In the second part of our two-part series on Snedens Landing and South Mountain Road, we look at South Mountain Road and how it has evolved over recent generations. My firm currently has four properties listed for sale there, and it renewed my interest in the area’s historical provenance and its attraction for artists and creatives.
As we discussed in our last blog, for those looking to purchase real estate in this part of the Hudson Valley, many were torn between Snedens Landing and South Mountain Road. My observation is that the South Mountain “Roaders” tend to have an adventurous spirit and a passion for the rural landscape.
Life as a Roader
Like Snedens Landing, South Mountain Road has consistently attracted a distinctive artistic community of writers, actors and artists, from poet Maxwell Anderson- whose home we currently have listed- to composer Kurt Weill and his wife, singer/actress Lotte Lenya. Other members of this informal artists’ colony include director and producer John Houseman and painter Henry Varnum Poor. In the late 1970s Mick Jagger lived on South Mountain Road.
As background, South Mountain Road is a historic road on the northern border of New City. The name is not directional, however, as there is no North Mountain Road- it gets its name from being on the south of the mountain, which by the way, was the name of a Broadway show, written by South Mountain Road resident, Maxwell Anderson. The road itself winds against the mountainside and has historic roots back to the Revolutionary War. Homes are tucked away on the hillside in a country setting.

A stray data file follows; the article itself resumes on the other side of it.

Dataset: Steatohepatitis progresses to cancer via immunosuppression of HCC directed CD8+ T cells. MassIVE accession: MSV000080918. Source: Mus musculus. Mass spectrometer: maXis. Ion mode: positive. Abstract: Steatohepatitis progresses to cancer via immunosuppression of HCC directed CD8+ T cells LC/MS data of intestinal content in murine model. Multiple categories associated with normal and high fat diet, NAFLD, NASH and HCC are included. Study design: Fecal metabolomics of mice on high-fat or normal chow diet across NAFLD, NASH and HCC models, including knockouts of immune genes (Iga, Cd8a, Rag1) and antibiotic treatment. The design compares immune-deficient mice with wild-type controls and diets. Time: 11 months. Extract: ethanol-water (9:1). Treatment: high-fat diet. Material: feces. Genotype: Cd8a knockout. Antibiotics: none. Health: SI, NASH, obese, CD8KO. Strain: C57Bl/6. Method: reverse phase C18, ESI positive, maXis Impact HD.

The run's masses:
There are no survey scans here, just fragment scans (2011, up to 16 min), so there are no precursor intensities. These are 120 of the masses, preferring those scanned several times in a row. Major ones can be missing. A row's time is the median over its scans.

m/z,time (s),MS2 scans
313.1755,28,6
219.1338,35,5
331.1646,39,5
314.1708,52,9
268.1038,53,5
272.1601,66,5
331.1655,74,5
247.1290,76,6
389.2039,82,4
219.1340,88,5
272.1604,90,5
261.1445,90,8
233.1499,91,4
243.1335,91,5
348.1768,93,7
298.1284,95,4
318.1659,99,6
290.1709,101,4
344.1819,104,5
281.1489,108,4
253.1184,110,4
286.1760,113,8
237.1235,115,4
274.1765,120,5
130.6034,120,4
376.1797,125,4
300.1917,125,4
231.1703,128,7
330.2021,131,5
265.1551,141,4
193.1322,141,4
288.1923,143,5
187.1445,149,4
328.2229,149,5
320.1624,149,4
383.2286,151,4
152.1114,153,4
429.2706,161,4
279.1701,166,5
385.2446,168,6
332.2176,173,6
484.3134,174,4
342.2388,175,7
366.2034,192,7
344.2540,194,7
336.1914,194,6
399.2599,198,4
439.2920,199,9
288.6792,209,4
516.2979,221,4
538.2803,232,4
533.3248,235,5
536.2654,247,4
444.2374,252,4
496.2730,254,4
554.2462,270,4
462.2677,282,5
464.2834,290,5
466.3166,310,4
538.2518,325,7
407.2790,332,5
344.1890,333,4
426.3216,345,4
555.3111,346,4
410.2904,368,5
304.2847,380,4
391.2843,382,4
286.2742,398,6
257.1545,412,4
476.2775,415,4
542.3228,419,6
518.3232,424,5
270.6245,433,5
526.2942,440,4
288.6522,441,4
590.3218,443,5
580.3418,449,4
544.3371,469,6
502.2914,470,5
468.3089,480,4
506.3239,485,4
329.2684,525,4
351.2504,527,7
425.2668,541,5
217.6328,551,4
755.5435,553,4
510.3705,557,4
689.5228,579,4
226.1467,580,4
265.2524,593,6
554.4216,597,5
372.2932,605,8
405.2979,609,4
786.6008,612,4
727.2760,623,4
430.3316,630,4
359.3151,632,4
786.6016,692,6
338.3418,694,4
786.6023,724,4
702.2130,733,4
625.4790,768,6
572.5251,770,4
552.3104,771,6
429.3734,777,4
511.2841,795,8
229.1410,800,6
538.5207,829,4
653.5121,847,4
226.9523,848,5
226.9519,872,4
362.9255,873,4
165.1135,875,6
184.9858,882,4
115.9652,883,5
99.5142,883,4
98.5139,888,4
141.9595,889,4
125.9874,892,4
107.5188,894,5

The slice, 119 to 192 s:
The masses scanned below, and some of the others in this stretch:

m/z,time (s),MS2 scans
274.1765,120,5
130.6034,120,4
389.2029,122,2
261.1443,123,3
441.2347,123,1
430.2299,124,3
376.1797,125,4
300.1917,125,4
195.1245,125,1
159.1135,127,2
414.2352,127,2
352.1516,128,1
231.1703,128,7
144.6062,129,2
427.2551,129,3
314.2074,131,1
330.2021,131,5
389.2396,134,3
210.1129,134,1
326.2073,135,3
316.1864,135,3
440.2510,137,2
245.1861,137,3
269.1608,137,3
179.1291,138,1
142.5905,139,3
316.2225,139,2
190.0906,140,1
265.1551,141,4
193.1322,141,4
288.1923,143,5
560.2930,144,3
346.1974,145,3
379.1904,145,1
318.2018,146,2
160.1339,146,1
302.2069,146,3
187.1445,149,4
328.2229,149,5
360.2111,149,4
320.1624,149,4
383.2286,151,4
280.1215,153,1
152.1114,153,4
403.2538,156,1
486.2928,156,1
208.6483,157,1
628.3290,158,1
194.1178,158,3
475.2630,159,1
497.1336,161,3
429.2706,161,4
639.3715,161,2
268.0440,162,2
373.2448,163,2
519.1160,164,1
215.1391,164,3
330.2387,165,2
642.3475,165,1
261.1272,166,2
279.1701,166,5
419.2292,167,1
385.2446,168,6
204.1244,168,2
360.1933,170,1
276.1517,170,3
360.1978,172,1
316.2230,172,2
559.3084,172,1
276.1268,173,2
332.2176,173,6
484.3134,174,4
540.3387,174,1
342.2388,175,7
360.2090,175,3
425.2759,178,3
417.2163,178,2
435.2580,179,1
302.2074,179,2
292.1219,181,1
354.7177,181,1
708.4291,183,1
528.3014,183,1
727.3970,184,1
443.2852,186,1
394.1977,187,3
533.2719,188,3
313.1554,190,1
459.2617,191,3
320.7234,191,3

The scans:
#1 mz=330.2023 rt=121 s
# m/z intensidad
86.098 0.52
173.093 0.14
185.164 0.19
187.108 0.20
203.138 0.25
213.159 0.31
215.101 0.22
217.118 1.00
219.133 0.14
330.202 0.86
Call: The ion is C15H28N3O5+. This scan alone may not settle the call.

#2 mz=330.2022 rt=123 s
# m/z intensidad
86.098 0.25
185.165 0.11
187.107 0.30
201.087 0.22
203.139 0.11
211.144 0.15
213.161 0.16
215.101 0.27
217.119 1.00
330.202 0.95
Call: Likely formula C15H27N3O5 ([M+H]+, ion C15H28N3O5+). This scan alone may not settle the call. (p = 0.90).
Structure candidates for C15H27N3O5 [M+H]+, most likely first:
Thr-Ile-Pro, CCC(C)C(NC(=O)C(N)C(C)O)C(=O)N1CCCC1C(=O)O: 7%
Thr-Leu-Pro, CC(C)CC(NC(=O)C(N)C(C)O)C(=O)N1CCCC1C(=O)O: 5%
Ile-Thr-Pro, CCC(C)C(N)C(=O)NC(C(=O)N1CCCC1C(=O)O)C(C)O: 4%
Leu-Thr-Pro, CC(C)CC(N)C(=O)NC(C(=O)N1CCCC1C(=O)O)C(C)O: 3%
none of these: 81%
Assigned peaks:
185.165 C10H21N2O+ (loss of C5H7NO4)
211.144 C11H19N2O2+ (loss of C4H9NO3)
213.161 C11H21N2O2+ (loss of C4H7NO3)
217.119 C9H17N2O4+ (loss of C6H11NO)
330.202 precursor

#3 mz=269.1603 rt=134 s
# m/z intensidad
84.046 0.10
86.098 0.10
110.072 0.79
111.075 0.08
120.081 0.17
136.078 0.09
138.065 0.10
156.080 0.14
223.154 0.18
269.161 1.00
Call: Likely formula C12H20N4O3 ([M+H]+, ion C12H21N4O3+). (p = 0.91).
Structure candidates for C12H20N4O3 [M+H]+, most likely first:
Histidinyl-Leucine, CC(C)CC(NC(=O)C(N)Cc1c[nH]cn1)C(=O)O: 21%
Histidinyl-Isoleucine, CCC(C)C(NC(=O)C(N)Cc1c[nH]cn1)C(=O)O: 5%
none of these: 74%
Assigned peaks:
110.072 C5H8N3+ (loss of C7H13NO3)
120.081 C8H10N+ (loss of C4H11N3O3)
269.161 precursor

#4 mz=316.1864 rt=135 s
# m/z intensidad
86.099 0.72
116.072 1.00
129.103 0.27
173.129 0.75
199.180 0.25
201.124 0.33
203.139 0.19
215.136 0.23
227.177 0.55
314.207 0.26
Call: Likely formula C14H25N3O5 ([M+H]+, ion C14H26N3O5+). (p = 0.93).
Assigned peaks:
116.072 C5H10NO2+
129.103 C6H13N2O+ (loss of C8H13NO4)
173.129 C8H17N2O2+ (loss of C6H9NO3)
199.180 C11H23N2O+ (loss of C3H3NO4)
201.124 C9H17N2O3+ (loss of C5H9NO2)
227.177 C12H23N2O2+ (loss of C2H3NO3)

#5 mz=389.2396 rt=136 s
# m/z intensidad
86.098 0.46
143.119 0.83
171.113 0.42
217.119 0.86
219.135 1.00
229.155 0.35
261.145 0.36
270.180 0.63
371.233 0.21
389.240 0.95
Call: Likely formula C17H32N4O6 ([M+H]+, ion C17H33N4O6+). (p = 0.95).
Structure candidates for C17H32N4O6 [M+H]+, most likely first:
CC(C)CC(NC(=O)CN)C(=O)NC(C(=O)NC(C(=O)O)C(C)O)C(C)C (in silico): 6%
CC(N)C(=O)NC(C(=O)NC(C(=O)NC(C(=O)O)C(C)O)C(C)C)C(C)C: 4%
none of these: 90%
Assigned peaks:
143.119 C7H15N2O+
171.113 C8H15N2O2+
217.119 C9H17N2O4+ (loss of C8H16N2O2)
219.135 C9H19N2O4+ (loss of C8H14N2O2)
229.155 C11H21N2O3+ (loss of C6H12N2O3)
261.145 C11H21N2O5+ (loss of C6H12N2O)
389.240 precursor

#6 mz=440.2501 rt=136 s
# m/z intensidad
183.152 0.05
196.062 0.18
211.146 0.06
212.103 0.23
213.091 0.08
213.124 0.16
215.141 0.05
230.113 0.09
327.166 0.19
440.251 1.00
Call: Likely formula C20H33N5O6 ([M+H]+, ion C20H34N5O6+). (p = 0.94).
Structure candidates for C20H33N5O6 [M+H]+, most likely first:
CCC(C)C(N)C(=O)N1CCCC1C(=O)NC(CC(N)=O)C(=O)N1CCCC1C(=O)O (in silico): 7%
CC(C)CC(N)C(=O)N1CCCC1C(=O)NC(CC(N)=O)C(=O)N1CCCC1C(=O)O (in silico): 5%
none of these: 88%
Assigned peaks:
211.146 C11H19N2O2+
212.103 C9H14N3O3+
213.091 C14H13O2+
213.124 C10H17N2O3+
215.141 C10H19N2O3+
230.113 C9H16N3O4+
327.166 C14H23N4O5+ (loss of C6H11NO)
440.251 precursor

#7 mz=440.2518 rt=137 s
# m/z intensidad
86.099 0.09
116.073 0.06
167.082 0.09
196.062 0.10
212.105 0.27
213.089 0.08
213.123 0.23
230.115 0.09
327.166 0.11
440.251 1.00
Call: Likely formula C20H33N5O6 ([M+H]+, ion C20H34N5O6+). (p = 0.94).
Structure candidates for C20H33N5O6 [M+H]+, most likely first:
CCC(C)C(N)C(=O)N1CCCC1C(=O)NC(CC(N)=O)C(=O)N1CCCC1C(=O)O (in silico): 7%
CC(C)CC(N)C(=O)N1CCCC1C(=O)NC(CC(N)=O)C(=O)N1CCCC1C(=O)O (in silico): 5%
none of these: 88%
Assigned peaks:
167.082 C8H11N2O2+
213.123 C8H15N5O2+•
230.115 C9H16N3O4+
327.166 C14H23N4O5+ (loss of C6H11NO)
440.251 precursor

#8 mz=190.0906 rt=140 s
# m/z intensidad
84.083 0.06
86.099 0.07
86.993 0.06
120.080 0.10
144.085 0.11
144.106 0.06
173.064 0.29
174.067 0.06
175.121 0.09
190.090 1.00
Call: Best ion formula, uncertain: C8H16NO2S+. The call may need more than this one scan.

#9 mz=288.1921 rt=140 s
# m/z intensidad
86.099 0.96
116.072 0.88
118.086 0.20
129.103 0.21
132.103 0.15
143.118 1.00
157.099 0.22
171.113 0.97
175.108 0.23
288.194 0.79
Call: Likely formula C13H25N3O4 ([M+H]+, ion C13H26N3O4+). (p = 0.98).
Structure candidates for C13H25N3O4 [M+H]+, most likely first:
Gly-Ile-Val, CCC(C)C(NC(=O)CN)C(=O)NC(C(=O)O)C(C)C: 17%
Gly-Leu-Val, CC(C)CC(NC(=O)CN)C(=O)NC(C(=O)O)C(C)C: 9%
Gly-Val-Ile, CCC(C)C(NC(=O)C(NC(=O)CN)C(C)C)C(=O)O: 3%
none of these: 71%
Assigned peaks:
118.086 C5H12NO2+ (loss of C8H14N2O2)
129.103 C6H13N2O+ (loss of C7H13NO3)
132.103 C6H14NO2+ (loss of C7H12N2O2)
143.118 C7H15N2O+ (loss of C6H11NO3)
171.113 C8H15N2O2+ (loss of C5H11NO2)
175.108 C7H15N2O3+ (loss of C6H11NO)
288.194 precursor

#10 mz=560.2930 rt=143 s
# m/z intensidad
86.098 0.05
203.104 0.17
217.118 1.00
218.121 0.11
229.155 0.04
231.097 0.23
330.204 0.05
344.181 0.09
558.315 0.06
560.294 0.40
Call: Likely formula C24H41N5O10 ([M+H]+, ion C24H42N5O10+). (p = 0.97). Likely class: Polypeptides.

The road also has ties to the most important art show in American history- “The Armory Show” of 1913 in New York City- which introduced European Avant-garde art to America including Fauvism Cubism and Futurism. Prior to that, Americans were used to Realism, certainly nothing experimental. Two local Rockland residents were responsible for coordinating this show: artist Arthur B. Davies and South Mountain roader and sculptor John Frederick Mowbray-Clarke.
On a personal note, I had the pleasure of working with the Mowbray-Clarke family, representing them in the sale of their family homestead to Ramapo Township as green space.
In my Snedens Landing blog, I mentioned that I recently found an article from July 1952 for Park East magazine by Pamela Whittaker, where she details the lifestyles of Snedens Landing and South Mountain Road. It was interesting to see her note that those “qualities which stem from similarities in occupation and age make the South Mountain Road colony similar to that in Snedens. Otherwise the two are quite different and definitely separate, mildly but inactively interested in each other.”
It is also interesting to note that in 1952 she observed that South Mountain Road was capable of considerable expansion, being physically larger than Snedens Landing. It appears that South Mountain Road at the time grew as a sort of bohemian version of Snedens. “There was a more pronounced emphasis on the arts and crafts as such than ever obtained in Snedens, and much time was spent discussing things artistic and philosophical. Many Roaders combined their craft abilities with the rustic life and built their own homes and furniture, wove their own materials, and went in for chickens and gardens and canning.”
While you generally will not find that type of rustic existence anymore, the spirit of bohemian art is still alive and well on South Mountain Road, just as a love for art in all its forms and community is still cultivated in Snedens Landing. It leaves one to wonder how much both areas will change in another 60 years.